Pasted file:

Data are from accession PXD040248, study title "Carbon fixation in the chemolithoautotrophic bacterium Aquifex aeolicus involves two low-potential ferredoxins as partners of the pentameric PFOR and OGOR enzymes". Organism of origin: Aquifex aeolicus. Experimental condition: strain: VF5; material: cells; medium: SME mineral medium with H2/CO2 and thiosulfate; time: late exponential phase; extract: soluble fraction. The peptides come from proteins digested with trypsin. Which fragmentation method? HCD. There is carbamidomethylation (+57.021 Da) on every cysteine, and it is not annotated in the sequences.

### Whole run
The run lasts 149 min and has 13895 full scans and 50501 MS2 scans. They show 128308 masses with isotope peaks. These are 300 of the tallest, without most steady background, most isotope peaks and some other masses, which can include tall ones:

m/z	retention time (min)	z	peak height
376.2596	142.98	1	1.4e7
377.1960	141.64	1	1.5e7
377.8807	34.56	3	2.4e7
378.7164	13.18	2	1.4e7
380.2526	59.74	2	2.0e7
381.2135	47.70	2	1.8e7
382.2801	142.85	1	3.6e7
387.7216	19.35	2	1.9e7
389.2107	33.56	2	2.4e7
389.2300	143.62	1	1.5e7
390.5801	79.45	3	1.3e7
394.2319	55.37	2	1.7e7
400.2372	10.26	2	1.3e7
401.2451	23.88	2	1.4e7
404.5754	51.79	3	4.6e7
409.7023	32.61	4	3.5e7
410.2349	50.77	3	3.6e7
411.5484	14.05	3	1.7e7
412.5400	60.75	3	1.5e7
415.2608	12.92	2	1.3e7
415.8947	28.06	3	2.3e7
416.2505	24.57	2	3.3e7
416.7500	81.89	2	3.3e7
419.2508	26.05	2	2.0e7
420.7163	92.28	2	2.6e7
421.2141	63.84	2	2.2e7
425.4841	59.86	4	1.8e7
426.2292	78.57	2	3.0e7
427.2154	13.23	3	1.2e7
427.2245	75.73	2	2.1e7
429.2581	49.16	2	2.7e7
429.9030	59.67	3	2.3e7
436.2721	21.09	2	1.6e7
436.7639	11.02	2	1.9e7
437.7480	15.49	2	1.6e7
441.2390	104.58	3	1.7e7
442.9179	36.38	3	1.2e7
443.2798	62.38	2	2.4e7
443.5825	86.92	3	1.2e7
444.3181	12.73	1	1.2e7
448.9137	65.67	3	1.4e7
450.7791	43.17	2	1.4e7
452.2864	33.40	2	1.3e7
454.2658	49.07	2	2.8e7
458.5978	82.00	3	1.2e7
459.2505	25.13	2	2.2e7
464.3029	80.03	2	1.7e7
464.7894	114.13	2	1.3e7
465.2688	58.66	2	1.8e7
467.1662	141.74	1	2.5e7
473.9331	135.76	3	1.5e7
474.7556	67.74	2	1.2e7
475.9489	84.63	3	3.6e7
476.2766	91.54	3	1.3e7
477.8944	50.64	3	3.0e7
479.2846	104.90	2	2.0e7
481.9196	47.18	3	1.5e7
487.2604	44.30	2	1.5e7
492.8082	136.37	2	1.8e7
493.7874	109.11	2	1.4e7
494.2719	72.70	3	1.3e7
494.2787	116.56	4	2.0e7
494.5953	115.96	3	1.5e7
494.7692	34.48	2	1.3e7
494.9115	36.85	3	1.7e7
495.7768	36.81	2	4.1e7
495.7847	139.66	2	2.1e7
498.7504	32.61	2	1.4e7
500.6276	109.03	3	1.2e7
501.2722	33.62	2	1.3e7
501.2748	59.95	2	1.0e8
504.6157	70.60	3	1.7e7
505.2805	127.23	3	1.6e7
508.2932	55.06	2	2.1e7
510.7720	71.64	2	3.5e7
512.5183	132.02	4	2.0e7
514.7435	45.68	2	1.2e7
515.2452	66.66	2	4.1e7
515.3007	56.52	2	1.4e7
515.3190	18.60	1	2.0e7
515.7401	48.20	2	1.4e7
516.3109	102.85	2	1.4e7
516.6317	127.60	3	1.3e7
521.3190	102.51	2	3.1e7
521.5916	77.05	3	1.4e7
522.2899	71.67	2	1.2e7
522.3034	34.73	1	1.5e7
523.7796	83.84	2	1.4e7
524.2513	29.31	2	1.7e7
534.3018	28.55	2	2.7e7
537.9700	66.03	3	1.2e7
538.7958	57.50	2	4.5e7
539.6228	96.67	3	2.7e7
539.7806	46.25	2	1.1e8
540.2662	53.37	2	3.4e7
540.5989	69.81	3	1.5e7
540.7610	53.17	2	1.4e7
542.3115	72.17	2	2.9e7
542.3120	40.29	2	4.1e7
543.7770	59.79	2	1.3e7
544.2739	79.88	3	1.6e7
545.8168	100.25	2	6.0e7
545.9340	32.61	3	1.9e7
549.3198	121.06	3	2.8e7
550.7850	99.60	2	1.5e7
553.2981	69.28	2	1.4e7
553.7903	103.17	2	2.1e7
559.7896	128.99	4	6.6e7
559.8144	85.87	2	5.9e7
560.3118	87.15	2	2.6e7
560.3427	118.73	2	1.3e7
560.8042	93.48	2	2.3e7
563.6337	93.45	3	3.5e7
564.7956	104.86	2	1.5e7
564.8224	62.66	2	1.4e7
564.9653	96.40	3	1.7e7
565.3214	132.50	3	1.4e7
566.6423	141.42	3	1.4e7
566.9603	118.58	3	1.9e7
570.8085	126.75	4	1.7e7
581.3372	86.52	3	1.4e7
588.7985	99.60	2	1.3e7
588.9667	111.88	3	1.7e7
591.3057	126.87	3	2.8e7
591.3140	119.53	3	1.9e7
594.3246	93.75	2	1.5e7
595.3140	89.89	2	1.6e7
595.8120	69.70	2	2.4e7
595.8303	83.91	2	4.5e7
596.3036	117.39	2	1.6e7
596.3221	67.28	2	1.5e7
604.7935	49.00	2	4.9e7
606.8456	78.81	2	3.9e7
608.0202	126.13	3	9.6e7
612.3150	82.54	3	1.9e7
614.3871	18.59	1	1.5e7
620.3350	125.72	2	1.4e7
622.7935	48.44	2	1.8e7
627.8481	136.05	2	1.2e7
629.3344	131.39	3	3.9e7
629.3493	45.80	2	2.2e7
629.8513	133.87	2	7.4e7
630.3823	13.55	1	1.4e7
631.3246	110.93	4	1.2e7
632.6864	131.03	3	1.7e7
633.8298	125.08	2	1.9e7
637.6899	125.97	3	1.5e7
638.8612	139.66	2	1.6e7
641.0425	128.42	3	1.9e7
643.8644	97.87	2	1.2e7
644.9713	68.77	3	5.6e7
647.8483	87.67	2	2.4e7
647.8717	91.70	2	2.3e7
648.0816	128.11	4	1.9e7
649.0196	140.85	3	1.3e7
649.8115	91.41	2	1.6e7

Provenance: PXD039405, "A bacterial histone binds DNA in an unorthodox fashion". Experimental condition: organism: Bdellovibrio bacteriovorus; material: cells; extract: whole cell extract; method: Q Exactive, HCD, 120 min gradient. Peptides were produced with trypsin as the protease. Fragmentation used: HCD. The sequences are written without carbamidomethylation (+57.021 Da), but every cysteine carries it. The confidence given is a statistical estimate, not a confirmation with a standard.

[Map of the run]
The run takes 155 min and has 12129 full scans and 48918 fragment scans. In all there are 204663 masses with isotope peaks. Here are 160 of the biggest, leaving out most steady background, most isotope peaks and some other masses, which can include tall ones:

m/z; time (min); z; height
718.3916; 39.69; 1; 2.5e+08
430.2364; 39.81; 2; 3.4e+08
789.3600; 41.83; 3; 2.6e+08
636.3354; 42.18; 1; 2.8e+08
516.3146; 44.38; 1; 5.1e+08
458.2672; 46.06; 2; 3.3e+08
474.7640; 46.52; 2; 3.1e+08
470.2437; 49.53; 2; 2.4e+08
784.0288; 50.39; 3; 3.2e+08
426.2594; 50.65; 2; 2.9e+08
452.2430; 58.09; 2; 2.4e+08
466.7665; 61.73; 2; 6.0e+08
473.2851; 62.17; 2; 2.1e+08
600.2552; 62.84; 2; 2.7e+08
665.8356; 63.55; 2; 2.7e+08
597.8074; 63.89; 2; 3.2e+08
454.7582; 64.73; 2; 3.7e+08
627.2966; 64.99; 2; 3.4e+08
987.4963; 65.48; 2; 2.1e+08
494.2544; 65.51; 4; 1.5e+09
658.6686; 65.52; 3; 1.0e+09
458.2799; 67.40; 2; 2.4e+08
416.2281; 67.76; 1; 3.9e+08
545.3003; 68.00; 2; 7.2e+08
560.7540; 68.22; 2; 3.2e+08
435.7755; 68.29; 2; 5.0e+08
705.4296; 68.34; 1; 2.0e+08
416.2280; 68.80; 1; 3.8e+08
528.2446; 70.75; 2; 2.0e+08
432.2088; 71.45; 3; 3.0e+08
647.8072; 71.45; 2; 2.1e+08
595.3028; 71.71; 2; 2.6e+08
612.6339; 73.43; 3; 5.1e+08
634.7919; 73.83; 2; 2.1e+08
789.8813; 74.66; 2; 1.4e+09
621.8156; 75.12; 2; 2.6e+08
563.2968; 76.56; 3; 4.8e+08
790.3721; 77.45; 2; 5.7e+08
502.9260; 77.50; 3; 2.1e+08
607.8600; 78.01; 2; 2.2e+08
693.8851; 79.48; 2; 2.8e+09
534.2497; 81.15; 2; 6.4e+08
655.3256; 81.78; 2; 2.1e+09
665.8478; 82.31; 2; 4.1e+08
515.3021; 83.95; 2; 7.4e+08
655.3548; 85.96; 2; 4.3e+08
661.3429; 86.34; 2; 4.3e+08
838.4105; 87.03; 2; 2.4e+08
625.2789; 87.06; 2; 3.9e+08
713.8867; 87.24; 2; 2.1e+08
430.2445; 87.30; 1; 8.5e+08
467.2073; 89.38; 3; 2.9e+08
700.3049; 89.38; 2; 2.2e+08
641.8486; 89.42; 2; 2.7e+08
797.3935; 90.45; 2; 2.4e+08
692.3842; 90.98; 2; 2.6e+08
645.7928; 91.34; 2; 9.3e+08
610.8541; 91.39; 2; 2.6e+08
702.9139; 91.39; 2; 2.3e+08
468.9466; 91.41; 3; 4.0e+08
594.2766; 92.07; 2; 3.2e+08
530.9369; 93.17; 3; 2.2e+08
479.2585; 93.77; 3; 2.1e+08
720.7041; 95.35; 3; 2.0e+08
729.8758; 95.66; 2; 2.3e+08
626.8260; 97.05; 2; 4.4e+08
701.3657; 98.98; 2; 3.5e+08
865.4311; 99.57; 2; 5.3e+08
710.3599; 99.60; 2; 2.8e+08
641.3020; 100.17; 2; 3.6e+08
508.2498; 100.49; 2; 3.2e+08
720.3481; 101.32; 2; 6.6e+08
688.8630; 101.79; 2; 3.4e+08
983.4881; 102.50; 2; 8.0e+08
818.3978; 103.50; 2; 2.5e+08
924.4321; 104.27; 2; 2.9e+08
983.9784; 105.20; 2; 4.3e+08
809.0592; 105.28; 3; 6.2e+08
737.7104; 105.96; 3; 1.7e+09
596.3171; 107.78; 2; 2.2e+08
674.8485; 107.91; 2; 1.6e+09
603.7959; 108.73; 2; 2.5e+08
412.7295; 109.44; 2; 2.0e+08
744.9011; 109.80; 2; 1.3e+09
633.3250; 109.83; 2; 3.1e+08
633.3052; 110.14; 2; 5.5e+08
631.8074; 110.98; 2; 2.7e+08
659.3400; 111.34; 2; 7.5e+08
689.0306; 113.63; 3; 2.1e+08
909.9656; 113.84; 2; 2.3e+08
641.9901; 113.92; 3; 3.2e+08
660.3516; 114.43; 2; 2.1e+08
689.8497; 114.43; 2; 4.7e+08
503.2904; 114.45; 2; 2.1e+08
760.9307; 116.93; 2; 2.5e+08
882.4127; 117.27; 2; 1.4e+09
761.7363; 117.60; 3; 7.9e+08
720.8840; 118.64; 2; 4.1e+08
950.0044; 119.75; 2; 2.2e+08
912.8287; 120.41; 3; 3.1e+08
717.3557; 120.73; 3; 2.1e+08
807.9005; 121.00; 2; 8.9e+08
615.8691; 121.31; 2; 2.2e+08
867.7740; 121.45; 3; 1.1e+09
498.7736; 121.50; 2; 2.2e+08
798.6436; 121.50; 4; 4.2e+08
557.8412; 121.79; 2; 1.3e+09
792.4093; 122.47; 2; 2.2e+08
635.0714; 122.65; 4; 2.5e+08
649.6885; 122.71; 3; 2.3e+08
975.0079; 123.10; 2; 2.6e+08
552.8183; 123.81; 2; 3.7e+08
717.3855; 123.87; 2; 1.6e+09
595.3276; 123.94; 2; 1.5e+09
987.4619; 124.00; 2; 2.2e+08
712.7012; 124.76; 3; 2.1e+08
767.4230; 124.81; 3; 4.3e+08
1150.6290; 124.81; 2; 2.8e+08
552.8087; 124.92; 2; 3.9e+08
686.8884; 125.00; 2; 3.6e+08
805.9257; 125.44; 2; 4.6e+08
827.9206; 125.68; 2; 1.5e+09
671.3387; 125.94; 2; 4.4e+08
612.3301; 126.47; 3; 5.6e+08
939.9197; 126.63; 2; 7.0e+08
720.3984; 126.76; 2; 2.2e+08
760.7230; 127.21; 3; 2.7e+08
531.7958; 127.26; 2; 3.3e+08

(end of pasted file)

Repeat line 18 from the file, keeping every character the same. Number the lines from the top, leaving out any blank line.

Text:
401.2451	23.88	2	1.4e7